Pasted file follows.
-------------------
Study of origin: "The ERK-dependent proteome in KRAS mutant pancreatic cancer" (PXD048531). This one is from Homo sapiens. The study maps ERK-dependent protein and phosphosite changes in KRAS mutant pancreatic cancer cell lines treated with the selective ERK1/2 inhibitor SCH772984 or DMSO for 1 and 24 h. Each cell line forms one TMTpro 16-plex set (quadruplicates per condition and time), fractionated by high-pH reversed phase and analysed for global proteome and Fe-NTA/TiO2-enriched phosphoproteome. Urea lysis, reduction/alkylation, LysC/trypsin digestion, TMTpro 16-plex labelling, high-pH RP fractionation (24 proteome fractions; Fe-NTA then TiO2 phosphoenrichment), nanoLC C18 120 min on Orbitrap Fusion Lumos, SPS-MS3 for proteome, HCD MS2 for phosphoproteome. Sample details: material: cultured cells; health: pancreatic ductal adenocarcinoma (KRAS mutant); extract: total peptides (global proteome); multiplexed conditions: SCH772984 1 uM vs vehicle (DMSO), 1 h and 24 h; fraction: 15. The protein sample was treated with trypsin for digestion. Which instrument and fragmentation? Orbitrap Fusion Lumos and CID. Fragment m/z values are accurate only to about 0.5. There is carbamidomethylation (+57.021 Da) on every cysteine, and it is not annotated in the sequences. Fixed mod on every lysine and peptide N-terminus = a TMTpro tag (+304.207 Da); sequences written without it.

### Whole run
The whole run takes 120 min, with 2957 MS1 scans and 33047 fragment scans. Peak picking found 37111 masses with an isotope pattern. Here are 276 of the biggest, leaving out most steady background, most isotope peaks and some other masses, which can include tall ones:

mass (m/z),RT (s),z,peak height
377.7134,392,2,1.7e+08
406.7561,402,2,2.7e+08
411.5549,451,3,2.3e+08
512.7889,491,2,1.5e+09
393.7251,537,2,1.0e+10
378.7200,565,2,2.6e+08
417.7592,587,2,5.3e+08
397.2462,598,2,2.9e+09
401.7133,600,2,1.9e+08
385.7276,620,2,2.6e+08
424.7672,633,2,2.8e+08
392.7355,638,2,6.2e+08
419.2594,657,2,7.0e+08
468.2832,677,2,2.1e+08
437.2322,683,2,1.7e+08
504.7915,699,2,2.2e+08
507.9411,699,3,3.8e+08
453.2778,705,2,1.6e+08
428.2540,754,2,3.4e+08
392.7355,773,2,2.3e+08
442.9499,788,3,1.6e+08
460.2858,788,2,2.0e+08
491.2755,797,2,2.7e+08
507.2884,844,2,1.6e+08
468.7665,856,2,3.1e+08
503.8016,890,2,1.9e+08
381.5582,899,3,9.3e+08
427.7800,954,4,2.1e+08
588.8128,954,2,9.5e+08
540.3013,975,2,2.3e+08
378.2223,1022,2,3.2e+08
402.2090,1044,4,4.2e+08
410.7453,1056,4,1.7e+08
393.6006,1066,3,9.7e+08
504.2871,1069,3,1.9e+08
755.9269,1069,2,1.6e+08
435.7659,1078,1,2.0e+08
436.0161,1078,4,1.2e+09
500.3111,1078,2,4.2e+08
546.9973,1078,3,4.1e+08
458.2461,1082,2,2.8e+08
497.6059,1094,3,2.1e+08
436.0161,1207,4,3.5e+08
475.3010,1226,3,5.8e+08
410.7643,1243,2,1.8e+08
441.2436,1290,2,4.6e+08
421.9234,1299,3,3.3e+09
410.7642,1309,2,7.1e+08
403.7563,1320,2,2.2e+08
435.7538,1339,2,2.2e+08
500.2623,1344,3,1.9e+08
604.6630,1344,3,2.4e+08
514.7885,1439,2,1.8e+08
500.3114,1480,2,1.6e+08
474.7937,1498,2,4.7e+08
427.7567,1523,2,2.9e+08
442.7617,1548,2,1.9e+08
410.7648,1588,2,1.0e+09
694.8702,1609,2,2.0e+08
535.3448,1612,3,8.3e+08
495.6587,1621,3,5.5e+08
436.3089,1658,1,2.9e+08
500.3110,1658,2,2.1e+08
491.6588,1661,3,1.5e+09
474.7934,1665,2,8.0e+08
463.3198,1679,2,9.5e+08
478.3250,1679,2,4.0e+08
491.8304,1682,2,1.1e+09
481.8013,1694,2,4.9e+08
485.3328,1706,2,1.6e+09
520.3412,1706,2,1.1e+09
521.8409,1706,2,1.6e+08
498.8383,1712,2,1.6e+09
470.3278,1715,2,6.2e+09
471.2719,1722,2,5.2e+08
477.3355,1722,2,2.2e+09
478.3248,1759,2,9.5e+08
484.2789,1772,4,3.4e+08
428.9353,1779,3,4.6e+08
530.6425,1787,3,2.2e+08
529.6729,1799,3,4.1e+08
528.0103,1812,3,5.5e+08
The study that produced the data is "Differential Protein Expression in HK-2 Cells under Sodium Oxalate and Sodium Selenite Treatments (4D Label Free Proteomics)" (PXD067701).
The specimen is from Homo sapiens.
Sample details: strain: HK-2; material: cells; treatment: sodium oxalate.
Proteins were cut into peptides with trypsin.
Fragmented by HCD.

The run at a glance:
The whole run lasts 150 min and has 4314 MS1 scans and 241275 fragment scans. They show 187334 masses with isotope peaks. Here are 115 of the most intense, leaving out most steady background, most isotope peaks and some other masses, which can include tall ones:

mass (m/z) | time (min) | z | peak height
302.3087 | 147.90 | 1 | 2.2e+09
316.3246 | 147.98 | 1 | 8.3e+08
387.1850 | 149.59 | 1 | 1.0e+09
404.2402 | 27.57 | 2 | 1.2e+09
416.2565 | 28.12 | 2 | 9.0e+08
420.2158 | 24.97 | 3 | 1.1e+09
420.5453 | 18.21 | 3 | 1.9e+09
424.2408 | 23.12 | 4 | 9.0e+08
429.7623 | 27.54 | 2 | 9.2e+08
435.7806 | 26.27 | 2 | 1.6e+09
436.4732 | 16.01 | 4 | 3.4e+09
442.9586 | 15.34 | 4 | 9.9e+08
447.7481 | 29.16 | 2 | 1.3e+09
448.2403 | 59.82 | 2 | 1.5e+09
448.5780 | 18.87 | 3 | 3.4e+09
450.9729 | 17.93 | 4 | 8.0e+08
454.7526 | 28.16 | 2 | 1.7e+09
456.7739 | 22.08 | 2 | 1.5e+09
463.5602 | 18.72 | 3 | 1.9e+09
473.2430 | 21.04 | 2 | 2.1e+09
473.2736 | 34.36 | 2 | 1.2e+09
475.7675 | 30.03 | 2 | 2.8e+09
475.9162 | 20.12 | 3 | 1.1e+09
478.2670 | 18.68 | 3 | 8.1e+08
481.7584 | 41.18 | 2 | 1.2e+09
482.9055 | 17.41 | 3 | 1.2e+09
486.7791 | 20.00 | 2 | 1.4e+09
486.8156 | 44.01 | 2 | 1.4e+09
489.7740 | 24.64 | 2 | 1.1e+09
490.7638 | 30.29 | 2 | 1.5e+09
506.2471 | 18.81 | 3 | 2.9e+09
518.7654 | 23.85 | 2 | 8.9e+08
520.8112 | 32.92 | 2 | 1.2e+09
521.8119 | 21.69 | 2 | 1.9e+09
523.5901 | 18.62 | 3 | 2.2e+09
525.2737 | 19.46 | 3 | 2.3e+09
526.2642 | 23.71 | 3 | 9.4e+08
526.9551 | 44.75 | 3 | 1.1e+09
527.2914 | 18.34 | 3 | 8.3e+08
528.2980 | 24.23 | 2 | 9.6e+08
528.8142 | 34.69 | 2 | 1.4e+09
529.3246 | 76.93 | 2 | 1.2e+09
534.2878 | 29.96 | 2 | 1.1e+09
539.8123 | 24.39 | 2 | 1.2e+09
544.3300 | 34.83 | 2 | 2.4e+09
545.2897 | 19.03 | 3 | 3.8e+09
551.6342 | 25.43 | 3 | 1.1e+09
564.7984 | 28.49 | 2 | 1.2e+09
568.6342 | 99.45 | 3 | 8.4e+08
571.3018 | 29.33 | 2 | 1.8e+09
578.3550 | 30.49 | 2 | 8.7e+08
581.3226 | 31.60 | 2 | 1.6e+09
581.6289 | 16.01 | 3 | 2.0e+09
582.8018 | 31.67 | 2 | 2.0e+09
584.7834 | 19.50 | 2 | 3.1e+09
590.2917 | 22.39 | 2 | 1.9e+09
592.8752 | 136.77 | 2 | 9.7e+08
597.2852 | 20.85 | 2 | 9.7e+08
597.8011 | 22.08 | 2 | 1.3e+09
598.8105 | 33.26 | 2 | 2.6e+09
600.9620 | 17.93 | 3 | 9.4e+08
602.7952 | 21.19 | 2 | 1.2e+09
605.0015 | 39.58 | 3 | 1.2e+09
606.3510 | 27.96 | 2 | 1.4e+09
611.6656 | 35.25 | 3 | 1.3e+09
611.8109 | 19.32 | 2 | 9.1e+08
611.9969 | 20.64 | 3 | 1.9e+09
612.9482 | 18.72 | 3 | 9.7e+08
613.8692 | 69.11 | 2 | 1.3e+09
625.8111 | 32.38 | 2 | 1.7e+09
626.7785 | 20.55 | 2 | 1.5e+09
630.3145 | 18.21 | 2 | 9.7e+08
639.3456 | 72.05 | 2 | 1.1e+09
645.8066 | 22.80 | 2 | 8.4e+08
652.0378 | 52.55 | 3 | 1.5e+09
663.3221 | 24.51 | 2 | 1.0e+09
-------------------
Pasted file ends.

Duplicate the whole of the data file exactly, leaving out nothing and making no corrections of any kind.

Study of origin: "The ERK-dependent proteome in KRAS mutant pancreatic cancer" (PXD048531). This one is from Homo sapiens. The study maps ERK-dependent protein and phosphosite changes in KRAS mutant pancreatic cancer cell lines treated with the selective ERK1/2 inhibitor SCH772984 or DMSO for 1 and 24 h. Each cell line forms one TMTpro 16-plex set (quadruplicates per condition and time), fractionated by high-pH reversed phase and analysed for global proteome and Fe-NTA/TiO2-enriched phosphoproteome. Urea lysis, reduction/alkylation, LysC/trypsin digestion, TMTpro 16-plex labelling, high-pH RP fractionation (24 proteome fractions; Fe-NTA then TiO2 phosphoenrichment), nanoLC C18 120 min on Orbitrap Fusion Lumos, SPS-MS3 for proteome, HCD MS2 for phosphoproteome. Sample details: material: cultured cells; health: pancreatic ductal adenocarcinoma (KRAS mutant); extract: total peptides (global proteome); multiplexed conditions: SCH772984 1 uM vs vehicle (DMSO), 1 h and 24 h; fraction: 15. The protein sample was treated with trypsin for digestion. Which instrument and fragmentation? Orbitrap Fusion Lumos and CID. Fragment m/z values are accurate only to about 0.5. There is carbamidomethylation (+57.021 Da) on every cysteine, and it is not annotated in the sequences. Fixed mod on every lysine and peptide N-terminus = a TMTpro tag (+304.207 Da); sequences written without it.

### Whole run
The whole run takes 120 min, with 2957 MS1 scans and 33047 fragment scans. Peak picking found 37111 masses with an isotope pattern. Here are 276 of the biggest, leaving out most steady background, most isotope peaks and some other masses, which can include tall ones:

mass (m/z),RT (s),z,peak height
377.7134,392,2,1.7e+08
406.7561,402,2,2.7e+08
411.5549,451,3,2.3e+08
512.7889,491,2,1.5e+09
393.7251,537,2,1.0e+10
378.7200,565,2,2.6e+08
417.7592,587,2,5.3e+08
397.2462,598,2,2.9e+09
401.7133,600,2,1.9e+08
385.7276,620,2,2.6e+08
424.7672,633,2,2.8e+08
392.7355,638,2,6.2e+08
419.2594,657,2,7.0e+08
468.2832,677,2,2.1e+08
437.2322,683,2,1.7e+08
504.7915,699,2,2.2e+08
507.9411,699,3,3.8e+08
453.2778,705,2,1.6e+08
428.2540,754,2,3.4e+08
392.7355,773,2,2.3e+08
442.9499,788,3,1.6e+08
460.2858,788,2,2.0e+08
491.2755,797,2,2.7e+08
507.2884,844,2,1.6e+08
468.7665,856,2,3.1e+08
503.8016,890,2,1.9e+08
381.5582,899,3,9.3e+08
427.7800,954,4,2.1e+08
588.8128,954,2,9.5e+08
540.3013,975,2,2.3e+08
378.2223,1022,2,3.2e+08
402.2090,1044,4,4.2e+08
410.7453,1056,4,1.7e+08
393.6006,1066,3,9.7e+08
504.2871,1069,3,1.9e+08
755.9269,1069,2,1.6e+08
435.7659,1078,1,2.0e+08
436.0161,1078,4,1.2e+09
500.3111,1078,2,4.2e+08
546.9973,1078,3,4.1e+08
458.2461,1082,2,2.8e+08
497.6059,1094,3,2.1e+08
436.0161,1207,4,3.5e+08
475.3010,1226,3,5.8e+08
410.7643,1243,2,1.8e+08
441.2436,1290,2,4.6e+08
421.9234,1299,3,3.3e+09
410.7642,1309,2,7.1e+08
403.7563,1320,2,2.2e+08
435.7538,1339,2,2.2e+08
500.2623,1344,3,1.9e+08
604.6630,1344,3,2.4e+08
514.7885,1439,2,1.8e+08
500.3114,1480,2,1.6e+08
474.7937,1498,2,4.7e+08
427.7567,1523,2,2.9e+08
442.7617,1548,2,1.9e+08
410.7648,1588,2,1.0e+09
694.8702,1609,2,2.0e+08
535.3448,1612,3,8.3e+08
495.6587,1621,3,5.5e+08
436.3089,1658,1,2.9e+08
500.3110,1658,2,2.1e+08
491.6588,1661,3,1.5e+09
474.7934,1665,2,8.0e+08
463.3198,1679,2,9.5e+08
478.3250,1679,2,4.0e+08
491.8304,1682,2,1.1e+09
481.8013,1694,2,4.9e+08
485.3328,1706,2,1.6e+09
520.3412,1706,2,1.1e+09
521.8409,1706,2,1.6e+08
498.8383,1712,2,1.6e+09
470.3278,1715,2,6.2e+09
471.2719,1722,2,5.2e+08
477.3355,1722,2,2.2e+09
478.3248,1759,2,9.5e+08
484.2789,1772,4,3.4e+08
428.9353,1779,3,4.6e+08
530.6425,1787,3,2.2e+08
529.6729,1799,3,4.1e+08
528.0103,1812,3,5.5e+08
The study that produced the data is "Differential Protein Expression in HK-2 Cells under Sodium Oxalate and Sodium Selenite Treatments (4D Label Free Proteomics)" (PXD067701).
The specimen is from Homo sapiens.
Sample details: strain: HK-2; material: cells; treatment: sodium oxalate.
Proteins were cut into peptides with trypsin.
Fragmented by HCD.

The run at a glance:
The whole run lasts 150 min and has 4314 MS1 scans and 241275 fragment scans. They show 187334 masses with isotope peaks. Here are 115 of the most intense, leaving out most steady background, most isotope peaks and some other masses, which can include tall ones:

mass (m/z) | time (min) | z | peak height
302.3087 | 147.90 | 1 | 2.2e+09
316.3246 | 147.98 | 1 | 8.3e+08
387.1850 | 149.59 | 1 | 1.0e+09
404.2402 | 27.57 | 2 | 1.2e+09
416.2565 | 28.12 | 2 | 9.0e+08
420.2158 | 24.97 | 3 | 1.1e+09
420.5453 | 18.21 | 3 | 1.9e+09
424.2408 | 23.12 | 4 | 9.0e+08
429.7623 | 27.54 | 2 | 9.2e+08
435.7806 | 26.27 | 2 | 1.6e+09
436.4732 | 16.01 | 4 | 3.4e+09
442.9586 | 15.34 | 4 | 9.9e+08
447.7481 | 29.16 | 2 | 1.3e+09
448.2403 | 59.82 | 2 | 1.5e+09
448.5780 | 18.87 | 3 | 3.4e+09
450.9729 | 17.93 | 4 | 8.0e+08
454.7526 | 28.16 | 2 | 1.7e+09
456.7739 | 22.08 | 2 | 1.5e+09
463.5602 | 18.72 | 3 | 1.9e+09
473.2430 | 21.04 | 2 | 2.1e+09
473.2736 | 34.36 | 2 | 1.2e+09
475.7675 | 30.03 | 2 | 2.8e+09
475.9162 | 20.12 | 3 | 1.1e+09
478.2670 | 18.68 | 3 | 8.1e+08
481.7584 | 41.18 | 2 | 1.2e+09
482.9055 | 17.41 | 3 | 1.2e+09
486.7791 | 20.00 | 2 | 1.4e+09
486.8156 | 44.01 | 2 | 1.4e+09
489.7740 | 24.64 | 2 | 1.1e+09
490.7638 | 30.29 | 2 | 1.5e+09
506.2471 | 18.81 | 3 | 2.9e+09
518.7654 | 23.85 | 2 | 8.9e+08
520.8112 | 32.92 | 2 | 1.2e+09
521.8119 | 21.69 | 2 | 1.9e+09
523.5901 | 18.62 | 3 | 2.2e+09
525.2737 | 19.46 | 3 | 2.3e+09
526.2642 | 23.71 | 3 | 9.4e+08
526.9551 | 44.75 | 3 | 1.1e+09
527.2914 | 18.34 | 3 | 8.3e+08
528.2980 | 24.23 | 2 | 9.6e+08
528.8142 | 34.69 | 2 | 1.4e+09
529.3246 | 76.93 | 2 | 1.2e+09
534.2878 | 29.96 | 2 | 1.1e+09
539.8123 | 24.39 | 2 | 1.2e+09
544.3300 | 34.83 | 2 | 2.4e+09
545.2897 | 19.03 | 3 | 3.8e+09
551.6342 | 25.43 | 3 | 1.1e+09
564.7984 | 28.49 | 2 | 1.2e+09
568.6342 | 99.45 | 3 | 8.4e+08
571.3018 | 29.33 | 2 | 1.8e+09
578.3550 | 30.49 | 2 | 8.7e+08
581.3226 | 31.60 | 2 | 1.6e+09
581.6289 | 16.01 | 3 | 2.0e+09
582.8018 | 31.67 | 2 | 2.0e+09
584.7834 | 19.50 | 2 | 3.1e+09
590.2917 | 22.39 | 2 | 1.9e+09
592.8752 | 136.77 | 2 | 9.7e+08
597.2852 | 20.85 | 2 | 9.7e+08
597.8011 | 22.08 | 2 | 1.3e+09
598.8105 | 33.26 | 2 | 2.6e+09
600.9620 | 17.93 | 3 | 9.4e+08
602.7952 | 21.19 | 2 | 1.2e+09
605.0015 | 39.58 | 3 | 1.2e+09
606.3510 | 27.96 | 2 | 1.4e+09
611.6656 | 35.25 | 3 | 1.3e+09
611.8109 | 19.32 | 2 | 9.1e+08
611.9969 | 20.64 | 3 | 1.9e+09
612.9482 | 18.72 | 3 | 9.7e+08
613.8692 | 69.11 | 2 | 1.3e+09
625.8111 | 32.38 | 2 | 1.7e+09
626.7785 | 20.55 | 2 | 1.5e+09
630.3145 | 18.21 | 2 | 9.7e+08
639.3456 | 72.05 | 2 | 1.1e+09
645.8066 | 22.80 | 2 | 8.4e+08
652.0378 | 52.55 | 3 | 1.5e+09
663.3221 | 24.51 | 2 | 1.0e+09